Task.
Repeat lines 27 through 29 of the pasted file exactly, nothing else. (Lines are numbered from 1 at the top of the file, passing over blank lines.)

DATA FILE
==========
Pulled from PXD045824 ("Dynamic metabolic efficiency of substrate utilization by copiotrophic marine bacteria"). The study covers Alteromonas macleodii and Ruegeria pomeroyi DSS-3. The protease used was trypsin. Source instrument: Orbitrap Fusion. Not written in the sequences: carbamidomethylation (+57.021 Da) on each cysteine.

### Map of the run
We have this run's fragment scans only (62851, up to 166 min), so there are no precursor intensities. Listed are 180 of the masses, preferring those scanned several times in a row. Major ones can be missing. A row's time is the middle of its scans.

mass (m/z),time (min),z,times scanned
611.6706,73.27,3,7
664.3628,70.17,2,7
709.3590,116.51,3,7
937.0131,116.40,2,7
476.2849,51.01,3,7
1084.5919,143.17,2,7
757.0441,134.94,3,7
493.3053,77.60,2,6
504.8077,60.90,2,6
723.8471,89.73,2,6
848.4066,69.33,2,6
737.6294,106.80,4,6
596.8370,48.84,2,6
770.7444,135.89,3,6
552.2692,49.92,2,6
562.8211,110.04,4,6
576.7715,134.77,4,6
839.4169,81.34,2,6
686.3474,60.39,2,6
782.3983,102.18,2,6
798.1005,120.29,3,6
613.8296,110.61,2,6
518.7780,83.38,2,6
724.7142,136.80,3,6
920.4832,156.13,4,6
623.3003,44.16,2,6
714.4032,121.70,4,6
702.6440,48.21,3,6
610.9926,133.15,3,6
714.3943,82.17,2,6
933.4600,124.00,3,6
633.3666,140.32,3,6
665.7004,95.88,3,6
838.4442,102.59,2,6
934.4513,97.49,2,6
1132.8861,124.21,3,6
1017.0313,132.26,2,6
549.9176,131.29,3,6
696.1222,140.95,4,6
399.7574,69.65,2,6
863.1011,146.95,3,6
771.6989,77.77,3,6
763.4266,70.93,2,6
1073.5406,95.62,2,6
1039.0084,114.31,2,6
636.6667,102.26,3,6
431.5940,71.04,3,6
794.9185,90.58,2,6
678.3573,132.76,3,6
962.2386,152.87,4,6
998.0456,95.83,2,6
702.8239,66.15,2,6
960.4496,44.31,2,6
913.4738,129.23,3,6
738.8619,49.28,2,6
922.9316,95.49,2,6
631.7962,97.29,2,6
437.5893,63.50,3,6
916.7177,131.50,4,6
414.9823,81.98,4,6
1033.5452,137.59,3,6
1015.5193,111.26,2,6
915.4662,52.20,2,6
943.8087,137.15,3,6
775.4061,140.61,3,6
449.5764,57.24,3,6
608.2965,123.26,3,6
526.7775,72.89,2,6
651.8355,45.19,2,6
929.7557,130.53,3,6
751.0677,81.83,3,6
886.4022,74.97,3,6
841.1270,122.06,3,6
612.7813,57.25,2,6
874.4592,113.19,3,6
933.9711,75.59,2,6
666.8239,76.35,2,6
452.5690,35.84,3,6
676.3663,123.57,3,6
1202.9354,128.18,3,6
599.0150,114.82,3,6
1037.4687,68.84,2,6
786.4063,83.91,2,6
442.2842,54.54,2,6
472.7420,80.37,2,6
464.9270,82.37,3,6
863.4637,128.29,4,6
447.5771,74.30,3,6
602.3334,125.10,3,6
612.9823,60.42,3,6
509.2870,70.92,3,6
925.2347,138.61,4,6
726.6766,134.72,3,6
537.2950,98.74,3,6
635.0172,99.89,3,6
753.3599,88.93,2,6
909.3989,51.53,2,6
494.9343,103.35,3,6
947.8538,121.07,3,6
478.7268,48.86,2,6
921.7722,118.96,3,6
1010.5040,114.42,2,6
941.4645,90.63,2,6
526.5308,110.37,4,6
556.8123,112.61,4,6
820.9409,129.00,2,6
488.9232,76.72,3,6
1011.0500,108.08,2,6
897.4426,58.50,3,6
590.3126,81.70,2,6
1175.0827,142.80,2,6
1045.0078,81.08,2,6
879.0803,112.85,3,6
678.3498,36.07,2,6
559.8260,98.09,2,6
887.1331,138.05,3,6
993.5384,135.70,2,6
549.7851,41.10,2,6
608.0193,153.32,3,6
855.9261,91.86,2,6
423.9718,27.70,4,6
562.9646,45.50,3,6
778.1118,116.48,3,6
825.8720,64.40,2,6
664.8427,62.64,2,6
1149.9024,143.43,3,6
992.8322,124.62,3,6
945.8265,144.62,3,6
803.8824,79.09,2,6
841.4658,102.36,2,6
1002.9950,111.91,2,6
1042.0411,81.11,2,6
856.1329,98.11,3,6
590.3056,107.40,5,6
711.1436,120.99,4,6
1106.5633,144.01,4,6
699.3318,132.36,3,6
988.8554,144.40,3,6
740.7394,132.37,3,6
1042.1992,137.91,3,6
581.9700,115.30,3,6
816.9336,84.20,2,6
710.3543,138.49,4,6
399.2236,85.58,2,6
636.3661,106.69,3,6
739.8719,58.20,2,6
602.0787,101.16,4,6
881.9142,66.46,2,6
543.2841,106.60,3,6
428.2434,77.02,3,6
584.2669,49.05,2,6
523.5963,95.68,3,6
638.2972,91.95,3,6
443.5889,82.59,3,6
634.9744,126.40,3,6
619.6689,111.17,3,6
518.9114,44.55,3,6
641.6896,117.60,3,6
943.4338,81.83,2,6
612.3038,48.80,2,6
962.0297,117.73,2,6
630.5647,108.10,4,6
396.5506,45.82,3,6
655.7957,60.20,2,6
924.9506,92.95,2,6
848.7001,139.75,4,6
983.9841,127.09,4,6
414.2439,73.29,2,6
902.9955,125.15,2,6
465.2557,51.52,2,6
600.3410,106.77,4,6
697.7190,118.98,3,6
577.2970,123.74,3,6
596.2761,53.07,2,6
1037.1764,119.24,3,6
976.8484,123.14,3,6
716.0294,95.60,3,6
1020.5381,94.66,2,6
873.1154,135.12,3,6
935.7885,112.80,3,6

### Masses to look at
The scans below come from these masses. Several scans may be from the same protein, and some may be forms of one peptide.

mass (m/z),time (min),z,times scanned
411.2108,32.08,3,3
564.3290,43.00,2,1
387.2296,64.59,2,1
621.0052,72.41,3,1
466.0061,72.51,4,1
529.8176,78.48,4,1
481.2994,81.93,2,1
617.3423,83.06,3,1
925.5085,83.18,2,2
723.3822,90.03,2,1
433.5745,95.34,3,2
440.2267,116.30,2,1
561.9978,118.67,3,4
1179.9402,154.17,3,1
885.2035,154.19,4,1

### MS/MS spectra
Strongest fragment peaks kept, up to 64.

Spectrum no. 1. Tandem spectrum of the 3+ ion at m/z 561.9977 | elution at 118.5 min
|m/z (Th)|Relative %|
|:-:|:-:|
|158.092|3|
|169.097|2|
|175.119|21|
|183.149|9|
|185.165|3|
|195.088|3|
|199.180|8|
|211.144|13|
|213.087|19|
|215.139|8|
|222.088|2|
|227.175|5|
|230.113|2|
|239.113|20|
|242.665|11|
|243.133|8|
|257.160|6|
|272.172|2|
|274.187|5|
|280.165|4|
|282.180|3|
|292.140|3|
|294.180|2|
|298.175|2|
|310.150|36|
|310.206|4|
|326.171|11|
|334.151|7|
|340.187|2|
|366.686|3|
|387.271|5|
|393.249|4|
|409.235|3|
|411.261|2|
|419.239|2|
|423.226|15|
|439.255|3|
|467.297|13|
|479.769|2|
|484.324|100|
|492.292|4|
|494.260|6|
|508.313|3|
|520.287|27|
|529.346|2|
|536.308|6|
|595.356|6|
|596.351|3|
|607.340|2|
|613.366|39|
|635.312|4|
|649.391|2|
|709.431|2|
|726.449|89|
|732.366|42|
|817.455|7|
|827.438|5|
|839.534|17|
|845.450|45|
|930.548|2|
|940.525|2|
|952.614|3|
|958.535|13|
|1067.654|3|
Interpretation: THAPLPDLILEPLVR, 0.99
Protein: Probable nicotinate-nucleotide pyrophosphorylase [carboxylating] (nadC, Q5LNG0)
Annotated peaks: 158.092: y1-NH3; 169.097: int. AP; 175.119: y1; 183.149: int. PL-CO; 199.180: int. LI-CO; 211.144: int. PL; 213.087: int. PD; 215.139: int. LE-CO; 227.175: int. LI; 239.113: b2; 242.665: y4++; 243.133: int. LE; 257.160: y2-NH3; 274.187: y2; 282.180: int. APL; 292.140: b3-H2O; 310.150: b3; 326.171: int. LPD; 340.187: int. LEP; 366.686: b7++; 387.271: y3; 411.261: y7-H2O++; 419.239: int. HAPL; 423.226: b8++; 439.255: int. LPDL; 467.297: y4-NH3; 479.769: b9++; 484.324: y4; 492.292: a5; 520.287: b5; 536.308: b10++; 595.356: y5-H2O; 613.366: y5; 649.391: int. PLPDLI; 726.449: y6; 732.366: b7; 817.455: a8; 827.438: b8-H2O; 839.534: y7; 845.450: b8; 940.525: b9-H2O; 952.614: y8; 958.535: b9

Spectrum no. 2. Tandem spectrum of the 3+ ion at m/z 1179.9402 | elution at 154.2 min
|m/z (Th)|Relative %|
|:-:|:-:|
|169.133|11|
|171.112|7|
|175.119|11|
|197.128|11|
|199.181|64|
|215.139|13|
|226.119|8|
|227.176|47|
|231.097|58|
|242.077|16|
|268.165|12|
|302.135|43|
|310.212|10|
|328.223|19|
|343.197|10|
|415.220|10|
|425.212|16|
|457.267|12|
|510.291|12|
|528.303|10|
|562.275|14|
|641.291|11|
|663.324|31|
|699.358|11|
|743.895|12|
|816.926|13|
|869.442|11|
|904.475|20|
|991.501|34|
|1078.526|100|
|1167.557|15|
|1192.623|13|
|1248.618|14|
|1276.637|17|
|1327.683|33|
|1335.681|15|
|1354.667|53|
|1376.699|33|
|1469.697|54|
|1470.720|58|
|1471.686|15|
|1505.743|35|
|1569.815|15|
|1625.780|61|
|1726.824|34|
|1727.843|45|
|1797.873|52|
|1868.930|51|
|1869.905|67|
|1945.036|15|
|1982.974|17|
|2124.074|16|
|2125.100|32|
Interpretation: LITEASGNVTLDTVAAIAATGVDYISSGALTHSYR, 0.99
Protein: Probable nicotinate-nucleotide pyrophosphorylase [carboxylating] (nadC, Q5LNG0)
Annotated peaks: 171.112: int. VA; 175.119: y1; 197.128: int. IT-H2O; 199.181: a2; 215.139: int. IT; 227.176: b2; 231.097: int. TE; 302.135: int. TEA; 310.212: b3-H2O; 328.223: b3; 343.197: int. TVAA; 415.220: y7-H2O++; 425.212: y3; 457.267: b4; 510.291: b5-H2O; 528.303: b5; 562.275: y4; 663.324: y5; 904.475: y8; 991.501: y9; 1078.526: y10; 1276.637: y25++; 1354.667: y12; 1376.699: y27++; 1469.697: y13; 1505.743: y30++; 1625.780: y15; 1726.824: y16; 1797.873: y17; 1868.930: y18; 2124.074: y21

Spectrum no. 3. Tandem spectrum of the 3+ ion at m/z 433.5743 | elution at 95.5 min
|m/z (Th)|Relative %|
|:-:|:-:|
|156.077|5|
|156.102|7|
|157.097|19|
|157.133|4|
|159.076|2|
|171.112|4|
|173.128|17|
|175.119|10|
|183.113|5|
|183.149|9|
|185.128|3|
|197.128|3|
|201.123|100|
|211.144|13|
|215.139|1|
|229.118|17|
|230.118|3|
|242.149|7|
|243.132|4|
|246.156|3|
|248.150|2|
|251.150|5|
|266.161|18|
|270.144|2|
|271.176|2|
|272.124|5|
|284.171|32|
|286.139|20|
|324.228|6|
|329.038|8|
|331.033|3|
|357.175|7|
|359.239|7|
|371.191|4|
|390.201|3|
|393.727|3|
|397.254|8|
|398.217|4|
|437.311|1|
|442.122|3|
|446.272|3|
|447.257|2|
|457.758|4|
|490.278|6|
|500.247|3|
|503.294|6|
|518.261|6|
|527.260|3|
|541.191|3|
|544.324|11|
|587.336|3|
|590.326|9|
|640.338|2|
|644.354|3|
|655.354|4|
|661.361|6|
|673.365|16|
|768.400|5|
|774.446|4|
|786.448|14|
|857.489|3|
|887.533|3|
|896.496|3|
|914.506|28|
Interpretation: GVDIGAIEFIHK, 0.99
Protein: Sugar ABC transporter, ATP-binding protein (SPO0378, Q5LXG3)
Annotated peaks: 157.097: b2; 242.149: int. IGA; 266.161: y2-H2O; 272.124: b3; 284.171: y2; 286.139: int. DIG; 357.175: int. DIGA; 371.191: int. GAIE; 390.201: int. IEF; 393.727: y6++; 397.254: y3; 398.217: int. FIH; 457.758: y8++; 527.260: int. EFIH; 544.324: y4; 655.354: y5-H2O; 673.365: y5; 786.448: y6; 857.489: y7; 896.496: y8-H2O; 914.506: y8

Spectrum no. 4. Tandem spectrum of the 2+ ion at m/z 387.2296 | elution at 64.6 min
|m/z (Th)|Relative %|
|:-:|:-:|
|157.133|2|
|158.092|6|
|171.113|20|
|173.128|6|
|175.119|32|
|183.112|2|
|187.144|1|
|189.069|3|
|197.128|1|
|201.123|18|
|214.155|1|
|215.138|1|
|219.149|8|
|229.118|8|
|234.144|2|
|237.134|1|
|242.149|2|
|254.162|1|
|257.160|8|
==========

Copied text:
518.7780,83.38,2,6
724.7142,136.80,3,6
920.4832,156.13,4,6